Article Review 146 on “Presidents, Politics, and Military Strategy: Electoral Constraints during the Iraq War.”11 min read

The next election looms over nearly all decisions democratic leaders make.  Choices about military strategy are no exception.  Whatever the merits of a particular policy, it could well be overturned, along with the rest of a leader’s agenda, if it prompts voters to remove him or her from office.  Some observers have long worried that electoral pressures give rise to short-term thinking and other pathologies in foreign policy decisionmaking.[1]  Others have argued, on the contrary, that electoral accountability leads to greater caution and prudence about war and peace.[2]  Andrew Payne’s article addresses the important question of how electoral pressures actually worked in an important recent conflict. Its case studies of decisionmaking under the administrations of George W. Bush and Barack Obama during the latter stages of the Iraq War are detailed and compelling.  The evidence reviewed in the article could also speak to alternative theoretical mechanisms that the article does not consider in detail.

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Andrew Payne.  “Presidents, Politics, and Military Strategy:  Electoral Constraints during the Iraq War.”  International Security 44:3 (Winter 2019/20):  163-203.  DOI:  https://doi.org/10.1162/ISEC_a_00371

Published by ISSF on 8 December 2020

https://issforum.org/to/iar146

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Review by Benjamin O. Fordham, Binghamton University (SUNY)

The next election looms over nearly all decisions democratic leaders make.  Choices about military strategy are no exception.  Whatever the merits of a particular policy, it could well be overturned, along with the rest of a leader’s agenda, if it prompts voters to remove him or her from office.  Some observers have long worried that electoral pressures give rise to short-term thinking and other pathologies in foreign policy decisionmaking.[1]  Others have argued, on the contrary, that electoral accountability leads to greater caution and prudence about war and peace.[2]  Andrew Payne’s article addresses the important question of how electoral pressures actually worked in an important recent conflict. Its case studies of decisionmaking under the administrations of George W. Bush and Barack Obama during the latter stages of the Iraq War are detailed and compelling.  The evidence reviewed in the article could also speak to alternative theoretical mechanisms that the article does not consider in detail.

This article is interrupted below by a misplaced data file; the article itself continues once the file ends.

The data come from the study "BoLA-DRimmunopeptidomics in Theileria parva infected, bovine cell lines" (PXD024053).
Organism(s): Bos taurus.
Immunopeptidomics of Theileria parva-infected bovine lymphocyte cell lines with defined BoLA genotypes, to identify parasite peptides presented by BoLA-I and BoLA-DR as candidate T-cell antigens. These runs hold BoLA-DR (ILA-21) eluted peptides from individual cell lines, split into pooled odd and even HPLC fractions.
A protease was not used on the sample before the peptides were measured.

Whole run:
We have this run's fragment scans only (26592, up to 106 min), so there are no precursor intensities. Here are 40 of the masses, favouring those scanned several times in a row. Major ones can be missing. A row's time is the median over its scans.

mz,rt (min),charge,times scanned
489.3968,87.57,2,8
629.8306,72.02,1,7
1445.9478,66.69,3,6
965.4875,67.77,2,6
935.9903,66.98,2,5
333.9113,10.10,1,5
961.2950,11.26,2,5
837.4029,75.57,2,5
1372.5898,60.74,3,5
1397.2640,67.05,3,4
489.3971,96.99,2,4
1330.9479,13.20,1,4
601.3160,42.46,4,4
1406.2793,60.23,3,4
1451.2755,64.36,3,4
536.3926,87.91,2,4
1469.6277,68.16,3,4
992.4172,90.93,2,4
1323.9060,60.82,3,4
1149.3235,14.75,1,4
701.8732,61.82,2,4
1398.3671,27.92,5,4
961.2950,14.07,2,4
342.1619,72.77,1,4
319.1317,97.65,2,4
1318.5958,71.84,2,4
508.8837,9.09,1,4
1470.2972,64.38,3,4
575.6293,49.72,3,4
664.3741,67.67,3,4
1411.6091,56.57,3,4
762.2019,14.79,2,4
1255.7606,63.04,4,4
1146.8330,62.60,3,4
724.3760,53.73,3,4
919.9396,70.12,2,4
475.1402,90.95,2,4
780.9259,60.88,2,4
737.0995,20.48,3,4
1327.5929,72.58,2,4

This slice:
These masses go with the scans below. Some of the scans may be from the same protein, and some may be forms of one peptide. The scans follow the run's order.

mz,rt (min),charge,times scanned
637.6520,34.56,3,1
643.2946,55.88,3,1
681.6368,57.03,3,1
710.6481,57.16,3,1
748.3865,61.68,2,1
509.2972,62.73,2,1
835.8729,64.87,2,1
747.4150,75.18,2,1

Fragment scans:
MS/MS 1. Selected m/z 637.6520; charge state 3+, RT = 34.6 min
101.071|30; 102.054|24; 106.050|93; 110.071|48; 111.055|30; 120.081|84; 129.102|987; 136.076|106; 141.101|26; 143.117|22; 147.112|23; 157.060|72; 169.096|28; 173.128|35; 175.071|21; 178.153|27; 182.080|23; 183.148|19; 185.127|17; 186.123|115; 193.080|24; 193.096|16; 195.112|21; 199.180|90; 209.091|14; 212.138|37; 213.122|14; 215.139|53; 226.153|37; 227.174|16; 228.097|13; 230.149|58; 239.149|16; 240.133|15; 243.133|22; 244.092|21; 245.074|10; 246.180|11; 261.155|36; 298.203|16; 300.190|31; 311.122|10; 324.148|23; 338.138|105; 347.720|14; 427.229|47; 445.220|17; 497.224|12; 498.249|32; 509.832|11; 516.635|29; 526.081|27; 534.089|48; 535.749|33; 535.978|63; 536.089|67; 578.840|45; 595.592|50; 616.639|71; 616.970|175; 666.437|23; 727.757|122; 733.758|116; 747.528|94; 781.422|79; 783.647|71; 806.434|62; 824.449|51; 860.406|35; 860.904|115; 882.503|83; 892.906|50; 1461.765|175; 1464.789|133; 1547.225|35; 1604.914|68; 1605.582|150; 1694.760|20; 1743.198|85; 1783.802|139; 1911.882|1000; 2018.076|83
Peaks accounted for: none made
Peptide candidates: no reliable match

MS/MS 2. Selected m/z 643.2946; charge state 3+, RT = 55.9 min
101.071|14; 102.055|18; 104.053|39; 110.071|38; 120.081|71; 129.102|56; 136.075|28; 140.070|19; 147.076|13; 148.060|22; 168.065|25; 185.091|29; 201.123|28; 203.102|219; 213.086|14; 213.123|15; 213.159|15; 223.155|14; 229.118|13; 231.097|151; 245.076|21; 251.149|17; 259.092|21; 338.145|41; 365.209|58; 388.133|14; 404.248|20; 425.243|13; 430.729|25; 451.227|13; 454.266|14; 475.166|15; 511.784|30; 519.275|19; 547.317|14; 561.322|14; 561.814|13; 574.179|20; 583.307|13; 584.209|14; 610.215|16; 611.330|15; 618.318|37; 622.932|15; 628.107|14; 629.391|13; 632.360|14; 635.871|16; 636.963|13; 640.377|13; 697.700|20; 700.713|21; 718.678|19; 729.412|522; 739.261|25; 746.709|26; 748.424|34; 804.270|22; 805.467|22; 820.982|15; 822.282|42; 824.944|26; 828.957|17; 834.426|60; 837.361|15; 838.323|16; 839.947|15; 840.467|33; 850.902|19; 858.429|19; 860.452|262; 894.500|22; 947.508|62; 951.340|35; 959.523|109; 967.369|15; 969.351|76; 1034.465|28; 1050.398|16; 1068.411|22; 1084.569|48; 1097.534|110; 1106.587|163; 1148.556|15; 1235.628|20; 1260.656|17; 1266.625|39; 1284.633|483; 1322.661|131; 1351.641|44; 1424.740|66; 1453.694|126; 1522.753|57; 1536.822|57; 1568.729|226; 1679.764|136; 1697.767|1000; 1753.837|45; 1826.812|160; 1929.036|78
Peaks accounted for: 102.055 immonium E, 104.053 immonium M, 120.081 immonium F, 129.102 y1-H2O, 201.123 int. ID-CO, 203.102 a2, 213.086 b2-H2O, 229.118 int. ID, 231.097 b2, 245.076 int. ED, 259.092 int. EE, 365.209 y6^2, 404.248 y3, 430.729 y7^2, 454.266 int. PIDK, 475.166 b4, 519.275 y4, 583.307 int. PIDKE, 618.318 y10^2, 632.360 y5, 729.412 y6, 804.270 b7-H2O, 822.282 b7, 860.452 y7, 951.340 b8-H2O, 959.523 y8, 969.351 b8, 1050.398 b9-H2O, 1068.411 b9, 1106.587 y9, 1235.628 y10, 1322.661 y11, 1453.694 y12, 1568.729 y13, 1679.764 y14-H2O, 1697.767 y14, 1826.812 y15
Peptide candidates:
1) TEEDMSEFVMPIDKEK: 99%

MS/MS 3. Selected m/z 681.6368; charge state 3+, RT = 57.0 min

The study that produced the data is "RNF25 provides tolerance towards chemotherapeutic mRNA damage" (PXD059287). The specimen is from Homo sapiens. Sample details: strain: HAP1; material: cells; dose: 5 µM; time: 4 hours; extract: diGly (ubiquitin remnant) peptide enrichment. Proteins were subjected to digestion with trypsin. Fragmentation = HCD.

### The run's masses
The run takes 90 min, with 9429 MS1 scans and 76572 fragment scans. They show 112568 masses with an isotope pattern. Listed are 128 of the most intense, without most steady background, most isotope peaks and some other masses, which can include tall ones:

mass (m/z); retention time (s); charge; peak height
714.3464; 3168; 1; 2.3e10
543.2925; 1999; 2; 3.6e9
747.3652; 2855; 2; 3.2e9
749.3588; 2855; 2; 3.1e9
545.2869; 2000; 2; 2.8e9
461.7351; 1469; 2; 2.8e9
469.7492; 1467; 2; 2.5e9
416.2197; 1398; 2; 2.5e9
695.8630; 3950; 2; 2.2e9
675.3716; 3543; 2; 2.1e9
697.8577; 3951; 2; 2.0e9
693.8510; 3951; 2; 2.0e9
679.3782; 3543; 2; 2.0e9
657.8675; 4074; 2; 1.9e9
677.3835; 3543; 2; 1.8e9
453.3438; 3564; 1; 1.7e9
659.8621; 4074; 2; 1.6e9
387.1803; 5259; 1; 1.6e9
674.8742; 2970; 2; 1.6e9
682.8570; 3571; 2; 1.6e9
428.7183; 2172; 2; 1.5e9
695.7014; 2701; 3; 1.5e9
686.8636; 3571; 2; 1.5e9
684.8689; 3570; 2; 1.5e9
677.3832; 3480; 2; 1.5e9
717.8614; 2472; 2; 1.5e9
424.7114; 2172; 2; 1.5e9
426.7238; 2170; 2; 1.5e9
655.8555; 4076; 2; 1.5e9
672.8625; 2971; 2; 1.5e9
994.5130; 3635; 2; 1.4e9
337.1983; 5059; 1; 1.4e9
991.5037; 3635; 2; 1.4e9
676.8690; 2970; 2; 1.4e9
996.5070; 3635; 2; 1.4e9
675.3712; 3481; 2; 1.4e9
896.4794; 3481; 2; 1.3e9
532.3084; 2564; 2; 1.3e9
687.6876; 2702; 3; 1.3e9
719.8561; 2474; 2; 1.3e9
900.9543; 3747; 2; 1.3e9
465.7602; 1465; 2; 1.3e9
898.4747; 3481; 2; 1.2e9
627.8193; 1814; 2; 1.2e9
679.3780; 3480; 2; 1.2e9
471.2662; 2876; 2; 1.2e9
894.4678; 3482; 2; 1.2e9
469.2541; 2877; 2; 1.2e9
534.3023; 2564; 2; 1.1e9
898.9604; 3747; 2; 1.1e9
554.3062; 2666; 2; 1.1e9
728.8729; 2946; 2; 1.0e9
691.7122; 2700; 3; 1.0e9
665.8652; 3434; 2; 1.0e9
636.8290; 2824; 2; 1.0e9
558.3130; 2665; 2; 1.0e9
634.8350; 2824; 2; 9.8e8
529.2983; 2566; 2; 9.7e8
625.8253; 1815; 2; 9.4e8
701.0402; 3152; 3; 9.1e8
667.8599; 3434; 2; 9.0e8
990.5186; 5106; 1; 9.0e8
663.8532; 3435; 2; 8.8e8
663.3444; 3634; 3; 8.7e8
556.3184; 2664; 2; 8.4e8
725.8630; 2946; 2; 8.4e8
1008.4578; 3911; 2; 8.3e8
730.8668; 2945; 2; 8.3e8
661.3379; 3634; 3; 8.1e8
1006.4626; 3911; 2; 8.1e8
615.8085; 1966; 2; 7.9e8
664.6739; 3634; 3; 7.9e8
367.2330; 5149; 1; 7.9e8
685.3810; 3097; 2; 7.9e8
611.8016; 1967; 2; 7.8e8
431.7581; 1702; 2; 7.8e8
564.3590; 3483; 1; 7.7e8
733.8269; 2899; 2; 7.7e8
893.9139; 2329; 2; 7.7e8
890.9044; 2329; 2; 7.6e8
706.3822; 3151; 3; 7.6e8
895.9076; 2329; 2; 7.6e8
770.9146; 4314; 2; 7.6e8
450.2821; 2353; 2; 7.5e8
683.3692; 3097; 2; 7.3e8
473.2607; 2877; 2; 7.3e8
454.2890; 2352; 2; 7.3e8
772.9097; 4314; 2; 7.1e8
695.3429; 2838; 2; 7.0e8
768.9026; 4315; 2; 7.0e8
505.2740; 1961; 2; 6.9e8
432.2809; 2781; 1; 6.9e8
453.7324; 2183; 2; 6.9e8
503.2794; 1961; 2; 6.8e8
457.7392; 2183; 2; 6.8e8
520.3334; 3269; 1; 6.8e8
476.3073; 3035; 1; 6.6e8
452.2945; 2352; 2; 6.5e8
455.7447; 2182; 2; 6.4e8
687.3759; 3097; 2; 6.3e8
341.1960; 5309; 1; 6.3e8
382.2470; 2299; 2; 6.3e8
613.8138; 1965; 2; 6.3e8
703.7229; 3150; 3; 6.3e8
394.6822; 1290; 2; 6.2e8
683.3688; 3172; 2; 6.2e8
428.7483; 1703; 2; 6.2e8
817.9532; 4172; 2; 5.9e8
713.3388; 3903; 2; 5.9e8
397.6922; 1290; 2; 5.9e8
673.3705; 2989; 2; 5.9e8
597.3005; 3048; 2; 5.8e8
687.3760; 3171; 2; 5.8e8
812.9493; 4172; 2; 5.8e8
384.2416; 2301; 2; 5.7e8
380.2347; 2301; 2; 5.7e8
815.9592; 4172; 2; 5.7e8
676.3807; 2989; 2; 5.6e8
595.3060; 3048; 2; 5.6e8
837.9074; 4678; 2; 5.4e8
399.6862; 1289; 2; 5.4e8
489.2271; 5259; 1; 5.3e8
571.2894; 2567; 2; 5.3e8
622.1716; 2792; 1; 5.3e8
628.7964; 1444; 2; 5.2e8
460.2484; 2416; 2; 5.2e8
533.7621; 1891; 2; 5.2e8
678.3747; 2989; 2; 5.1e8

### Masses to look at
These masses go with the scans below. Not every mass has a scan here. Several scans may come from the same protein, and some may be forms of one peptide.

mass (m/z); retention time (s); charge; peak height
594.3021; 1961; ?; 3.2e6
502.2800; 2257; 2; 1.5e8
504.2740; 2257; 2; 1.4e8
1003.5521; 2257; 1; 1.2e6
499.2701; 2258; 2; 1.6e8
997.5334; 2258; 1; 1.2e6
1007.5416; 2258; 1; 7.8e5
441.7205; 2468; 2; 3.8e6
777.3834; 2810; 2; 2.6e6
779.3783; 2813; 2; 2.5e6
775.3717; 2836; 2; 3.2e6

Payne makes a straightforward theoretical argument to explain the impact of electoral pressures.  He begins with the Kantian observation that “because citizens bear the brunt of the human and financial costs of war, they will hold a natural aversion to recklessly entering conflicts” (166).  Democratic leaders who care about their own political future, or that of their party, have to consider this fact, especially as elections approach. While these leaders may find ways to mitigate public concern about the costs of war, the principal effect of electoral considerations in Payne’s account is to constrain belligerent behavior.